Monday, April 16, 2012

The Importance of Henry Hazlitt

When it comes to underrated economists, Henry Hazlitt is right up there with Ludwig von Mises and Murray Rothbard. Although he did not make the original contributions that Mises and Rothbard made, his devastating critique of Keynesian economics make him an important figure as an economic scholar, and his skill as a popular writer make him an important figure as a disseminator to the general public of sound economic understanding.

Therefore, it is good to see the Peter Boettke paper which reviews Hazlitt's lifetime achievements. The paper can be found here.

The only significant problem I have with Boettke's paper is when he writes this:

Public intellectuals in economics live off their ability to write or speak to a wide audience about economic issues. This is their primary employment and thus their primary responsibility is to make economic arguments to non-professional economists. They write free of scientific jargon, they do not make extensive use of mathematical formulas, nor employ sophisticated statistical tests – not because they are necessarily incapable, but because those tools of reasoning are often impediments to understanding for the wider audience with which they seek to communicate. So while they may be aided in their thought process by the most sophisticated tools utilized in the current practice, it is not their primary purpose to communicate with their intended audience via those tools of reasoning.
Although Boettke tends to claim Misesian credentials from time to time, I have no idea how he could have written this sentence and claim to be a Misesian at the same time.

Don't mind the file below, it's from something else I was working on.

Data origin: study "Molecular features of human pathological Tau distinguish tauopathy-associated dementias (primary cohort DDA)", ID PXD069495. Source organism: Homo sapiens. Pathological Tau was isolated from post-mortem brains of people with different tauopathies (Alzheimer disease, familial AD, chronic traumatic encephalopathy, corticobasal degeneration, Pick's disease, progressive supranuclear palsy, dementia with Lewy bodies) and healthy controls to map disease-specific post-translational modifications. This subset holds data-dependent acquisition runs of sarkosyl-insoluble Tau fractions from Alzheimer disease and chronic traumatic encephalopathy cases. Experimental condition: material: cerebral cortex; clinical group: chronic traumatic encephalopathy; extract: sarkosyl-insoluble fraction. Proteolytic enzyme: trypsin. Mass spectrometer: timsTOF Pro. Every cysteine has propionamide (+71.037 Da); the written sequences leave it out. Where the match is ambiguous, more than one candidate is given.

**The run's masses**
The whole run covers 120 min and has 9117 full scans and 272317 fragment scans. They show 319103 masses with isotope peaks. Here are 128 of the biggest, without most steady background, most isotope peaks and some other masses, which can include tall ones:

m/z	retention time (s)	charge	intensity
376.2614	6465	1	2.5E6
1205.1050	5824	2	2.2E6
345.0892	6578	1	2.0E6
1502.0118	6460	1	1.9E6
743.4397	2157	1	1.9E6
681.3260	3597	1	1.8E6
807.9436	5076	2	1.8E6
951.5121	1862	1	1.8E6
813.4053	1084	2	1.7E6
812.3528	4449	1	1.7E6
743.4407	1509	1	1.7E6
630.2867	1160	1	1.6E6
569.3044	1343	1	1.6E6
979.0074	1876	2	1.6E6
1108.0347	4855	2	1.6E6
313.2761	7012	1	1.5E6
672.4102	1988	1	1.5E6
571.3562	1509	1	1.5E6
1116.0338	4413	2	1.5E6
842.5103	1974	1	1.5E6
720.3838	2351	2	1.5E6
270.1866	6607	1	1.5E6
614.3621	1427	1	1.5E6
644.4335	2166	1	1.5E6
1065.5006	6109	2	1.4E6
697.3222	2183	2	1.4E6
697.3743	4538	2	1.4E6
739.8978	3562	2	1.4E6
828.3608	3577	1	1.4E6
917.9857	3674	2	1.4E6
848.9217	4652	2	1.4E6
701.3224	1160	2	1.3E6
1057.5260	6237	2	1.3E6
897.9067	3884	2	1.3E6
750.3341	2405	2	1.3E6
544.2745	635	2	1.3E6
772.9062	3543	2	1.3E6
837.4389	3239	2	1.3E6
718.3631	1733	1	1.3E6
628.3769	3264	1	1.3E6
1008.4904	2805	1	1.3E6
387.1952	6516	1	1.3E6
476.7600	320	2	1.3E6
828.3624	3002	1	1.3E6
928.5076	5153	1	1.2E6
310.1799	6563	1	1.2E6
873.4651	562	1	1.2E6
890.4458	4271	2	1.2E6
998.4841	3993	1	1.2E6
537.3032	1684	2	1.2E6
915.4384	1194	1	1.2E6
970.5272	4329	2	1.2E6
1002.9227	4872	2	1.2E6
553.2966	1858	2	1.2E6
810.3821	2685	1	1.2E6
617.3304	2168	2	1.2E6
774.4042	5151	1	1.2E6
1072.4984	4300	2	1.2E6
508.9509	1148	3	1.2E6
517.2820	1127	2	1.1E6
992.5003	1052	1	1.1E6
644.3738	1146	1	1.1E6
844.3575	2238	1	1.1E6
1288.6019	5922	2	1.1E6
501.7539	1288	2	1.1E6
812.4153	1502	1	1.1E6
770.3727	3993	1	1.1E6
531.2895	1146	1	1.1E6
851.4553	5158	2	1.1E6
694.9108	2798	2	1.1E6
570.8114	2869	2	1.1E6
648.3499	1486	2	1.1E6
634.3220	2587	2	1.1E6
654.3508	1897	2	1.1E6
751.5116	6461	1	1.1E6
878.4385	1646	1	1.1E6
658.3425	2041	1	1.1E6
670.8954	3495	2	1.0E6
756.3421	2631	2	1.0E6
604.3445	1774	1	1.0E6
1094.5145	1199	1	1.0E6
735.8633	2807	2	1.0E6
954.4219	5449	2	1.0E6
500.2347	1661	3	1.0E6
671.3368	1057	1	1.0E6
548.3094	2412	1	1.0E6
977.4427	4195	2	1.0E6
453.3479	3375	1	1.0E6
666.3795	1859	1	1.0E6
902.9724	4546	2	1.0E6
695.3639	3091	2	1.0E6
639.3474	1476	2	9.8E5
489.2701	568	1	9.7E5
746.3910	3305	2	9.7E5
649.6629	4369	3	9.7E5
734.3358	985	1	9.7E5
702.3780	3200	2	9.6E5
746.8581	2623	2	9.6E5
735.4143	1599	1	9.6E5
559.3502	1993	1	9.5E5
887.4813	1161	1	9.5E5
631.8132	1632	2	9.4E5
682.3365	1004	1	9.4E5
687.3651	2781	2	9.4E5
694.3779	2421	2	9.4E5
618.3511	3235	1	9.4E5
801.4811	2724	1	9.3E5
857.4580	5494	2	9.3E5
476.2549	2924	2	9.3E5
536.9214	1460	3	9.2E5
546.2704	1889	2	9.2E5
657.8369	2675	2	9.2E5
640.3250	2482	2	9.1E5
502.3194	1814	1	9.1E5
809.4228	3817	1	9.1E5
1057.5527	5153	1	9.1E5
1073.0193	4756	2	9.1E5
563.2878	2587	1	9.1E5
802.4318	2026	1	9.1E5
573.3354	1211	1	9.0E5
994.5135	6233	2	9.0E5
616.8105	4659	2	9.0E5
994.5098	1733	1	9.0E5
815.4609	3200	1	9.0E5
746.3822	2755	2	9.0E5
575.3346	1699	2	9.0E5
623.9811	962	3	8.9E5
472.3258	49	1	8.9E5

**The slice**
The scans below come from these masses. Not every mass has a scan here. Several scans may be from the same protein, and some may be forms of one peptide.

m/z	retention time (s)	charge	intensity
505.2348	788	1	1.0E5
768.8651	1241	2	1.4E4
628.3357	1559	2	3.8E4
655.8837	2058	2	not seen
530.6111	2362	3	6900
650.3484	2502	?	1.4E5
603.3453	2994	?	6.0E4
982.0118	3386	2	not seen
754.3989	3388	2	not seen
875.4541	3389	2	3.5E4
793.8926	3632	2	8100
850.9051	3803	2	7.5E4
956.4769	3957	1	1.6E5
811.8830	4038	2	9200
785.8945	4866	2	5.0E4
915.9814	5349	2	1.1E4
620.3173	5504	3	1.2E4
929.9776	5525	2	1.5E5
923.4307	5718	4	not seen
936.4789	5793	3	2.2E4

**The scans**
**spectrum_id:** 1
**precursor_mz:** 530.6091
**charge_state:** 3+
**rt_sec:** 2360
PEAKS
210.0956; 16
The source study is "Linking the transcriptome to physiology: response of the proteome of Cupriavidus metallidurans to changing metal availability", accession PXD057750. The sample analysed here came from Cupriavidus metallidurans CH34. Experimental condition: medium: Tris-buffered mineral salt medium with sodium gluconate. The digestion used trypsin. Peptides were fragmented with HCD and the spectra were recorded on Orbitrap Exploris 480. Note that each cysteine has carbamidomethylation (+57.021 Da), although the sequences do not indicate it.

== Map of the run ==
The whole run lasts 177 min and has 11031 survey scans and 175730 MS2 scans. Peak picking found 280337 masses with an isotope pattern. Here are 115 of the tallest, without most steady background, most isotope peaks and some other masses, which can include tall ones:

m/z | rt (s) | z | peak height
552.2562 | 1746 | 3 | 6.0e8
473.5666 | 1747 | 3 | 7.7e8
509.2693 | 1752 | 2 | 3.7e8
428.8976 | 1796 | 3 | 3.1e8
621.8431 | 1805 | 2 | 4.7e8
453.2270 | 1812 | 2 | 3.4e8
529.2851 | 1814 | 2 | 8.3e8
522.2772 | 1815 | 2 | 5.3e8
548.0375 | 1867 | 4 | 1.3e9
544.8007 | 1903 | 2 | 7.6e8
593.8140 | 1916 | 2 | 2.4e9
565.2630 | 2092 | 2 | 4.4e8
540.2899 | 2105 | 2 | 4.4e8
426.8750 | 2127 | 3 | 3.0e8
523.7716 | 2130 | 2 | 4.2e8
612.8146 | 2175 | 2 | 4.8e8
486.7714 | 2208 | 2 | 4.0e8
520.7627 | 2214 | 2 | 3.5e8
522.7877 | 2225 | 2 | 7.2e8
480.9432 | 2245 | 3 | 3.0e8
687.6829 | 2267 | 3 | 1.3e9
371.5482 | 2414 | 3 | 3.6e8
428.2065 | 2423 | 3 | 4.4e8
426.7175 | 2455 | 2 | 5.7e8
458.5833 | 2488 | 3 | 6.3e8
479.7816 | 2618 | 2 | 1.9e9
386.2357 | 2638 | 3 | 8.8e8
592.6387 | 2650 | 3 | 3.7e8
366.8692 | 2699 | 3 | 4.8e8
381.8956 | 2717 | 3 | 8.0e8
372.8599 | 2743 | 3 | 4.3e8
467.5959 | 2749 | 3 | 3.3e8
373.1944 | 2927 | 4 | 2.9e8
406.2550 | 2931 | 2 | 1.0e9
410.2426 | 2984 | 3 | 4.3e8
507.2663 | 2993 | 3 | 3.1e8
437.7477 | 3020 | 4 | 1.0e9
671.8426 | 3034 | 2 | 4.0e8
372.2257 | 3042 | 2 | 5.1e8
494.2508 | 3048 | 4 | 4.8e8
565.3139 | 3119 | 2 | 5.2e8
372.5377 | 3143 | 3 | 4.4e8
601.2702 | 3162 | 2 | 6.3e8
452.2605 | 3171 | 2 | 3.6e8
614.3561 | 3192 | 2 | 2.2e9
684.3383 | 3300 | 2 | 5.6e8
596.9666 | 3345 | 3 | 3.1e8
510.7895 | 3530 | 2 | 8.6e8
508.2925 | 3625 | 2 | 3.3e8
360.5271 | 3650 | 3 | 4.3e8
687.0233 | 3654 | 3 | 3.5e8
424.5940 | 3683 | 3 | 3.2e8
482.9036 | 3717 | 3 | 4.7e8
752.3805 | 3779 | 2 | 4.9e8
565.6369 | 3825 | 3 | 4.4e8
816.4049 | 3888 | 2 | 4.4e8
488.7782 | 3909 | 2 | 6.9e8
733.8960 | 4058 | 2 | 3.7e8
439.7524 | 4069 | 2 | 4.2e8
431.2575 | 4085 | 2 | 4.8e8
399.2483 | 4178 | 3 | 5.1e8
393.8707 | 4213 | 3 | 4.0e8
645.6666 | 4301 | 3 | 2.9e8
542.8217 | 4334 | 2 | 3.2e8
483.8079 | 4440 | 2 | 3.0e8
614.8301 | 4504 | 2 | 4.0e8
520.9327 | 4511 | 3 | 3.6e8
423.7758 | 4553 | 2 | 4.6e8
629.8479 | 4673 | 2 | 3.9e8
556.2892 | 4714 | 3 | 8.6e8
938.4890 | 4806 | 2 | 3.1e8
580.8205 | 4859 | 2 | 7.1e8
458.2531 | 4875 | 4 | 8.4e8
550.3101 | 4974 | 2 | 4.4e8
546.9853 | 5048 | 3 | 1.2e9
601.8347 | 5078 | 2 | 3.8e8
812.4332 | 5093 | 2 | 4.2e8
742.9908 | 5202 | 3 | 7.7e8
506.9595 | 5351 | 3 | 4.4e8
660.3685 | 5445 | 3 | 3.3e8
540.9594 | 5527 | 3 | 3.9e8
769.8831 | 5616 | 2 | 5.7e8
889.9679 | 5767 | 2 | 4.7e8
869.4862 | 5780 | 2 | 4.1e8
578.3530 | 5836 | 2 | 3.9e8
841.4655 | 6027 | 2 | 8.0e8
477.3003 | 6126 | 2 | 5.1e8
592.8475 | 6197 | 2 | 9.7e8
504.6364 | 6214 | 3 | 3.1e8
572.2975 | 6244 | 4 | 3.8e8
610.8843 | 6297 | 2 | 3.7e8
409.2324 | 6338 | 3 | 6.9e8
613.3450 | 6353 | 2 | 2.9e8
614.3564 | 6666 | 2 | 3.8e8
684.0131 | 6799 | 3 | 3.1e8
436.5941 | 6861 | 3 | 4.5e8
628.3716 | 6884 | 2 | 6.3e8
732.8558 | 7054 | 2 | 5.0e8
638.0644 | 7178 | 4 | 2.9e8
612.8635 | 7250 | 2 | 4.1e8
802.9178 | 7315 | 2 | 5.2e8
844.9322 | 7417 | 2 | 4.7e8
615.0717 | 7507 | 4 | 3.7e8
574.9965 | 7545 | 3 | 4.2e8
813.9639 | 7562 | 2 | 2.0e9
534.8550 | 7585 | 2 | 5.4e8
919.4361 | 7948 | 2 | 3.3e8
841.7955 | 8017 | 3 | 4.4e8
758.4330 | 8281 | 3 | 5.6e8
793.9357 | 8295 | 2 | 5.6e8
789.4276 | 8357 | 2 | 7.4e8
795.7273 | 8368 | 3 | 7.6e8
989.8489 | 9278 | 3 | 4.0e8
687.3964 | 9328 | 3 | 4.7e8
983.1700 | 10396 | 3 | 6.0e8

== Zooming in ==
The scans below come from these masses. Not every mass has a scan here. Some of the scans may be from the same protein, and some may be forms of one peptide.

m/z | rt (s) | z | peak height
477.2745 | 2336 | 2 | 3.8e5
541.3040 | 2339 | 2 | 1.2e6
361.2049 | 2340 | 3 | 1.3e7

Sophisticated statistical tests? Mises consistently argued that the science of economics is a deductive science, with no room for empirical tests. Indeed, Mises wasn't exactly fond of mathematical formulas in general. He wrote:
As a method of economic analysis econometrics is a childish play with figures that does not contribute anything to the elucidation of the problems of economic reality.
And so, while Boettke may want to use Hazlitt's failure to use mathematical formulas as one reason to identify him at times as a "public intellectual" as opposed to a scholar, it may very well be that Hazlitt just wasn't intimidated by absurd mathematical formulas (which as can be seen by Boettke's comment continue to find support today),  anymore than he was intimidated by Keynesian gobbledygook.

Ignore this paragraph in Boettke's paper and you have a very good history of Hazlitt as a "public intellectual" and as a scholar.

1 comment:

  1. No one commented on this so I'll just off topic say...

    I finished Human Action tonight after about 3-4 months of reading (after first finishing Economics In One Lesson and What Has Government Done To Our Money) - thanks to your recommendations!

    Feels good man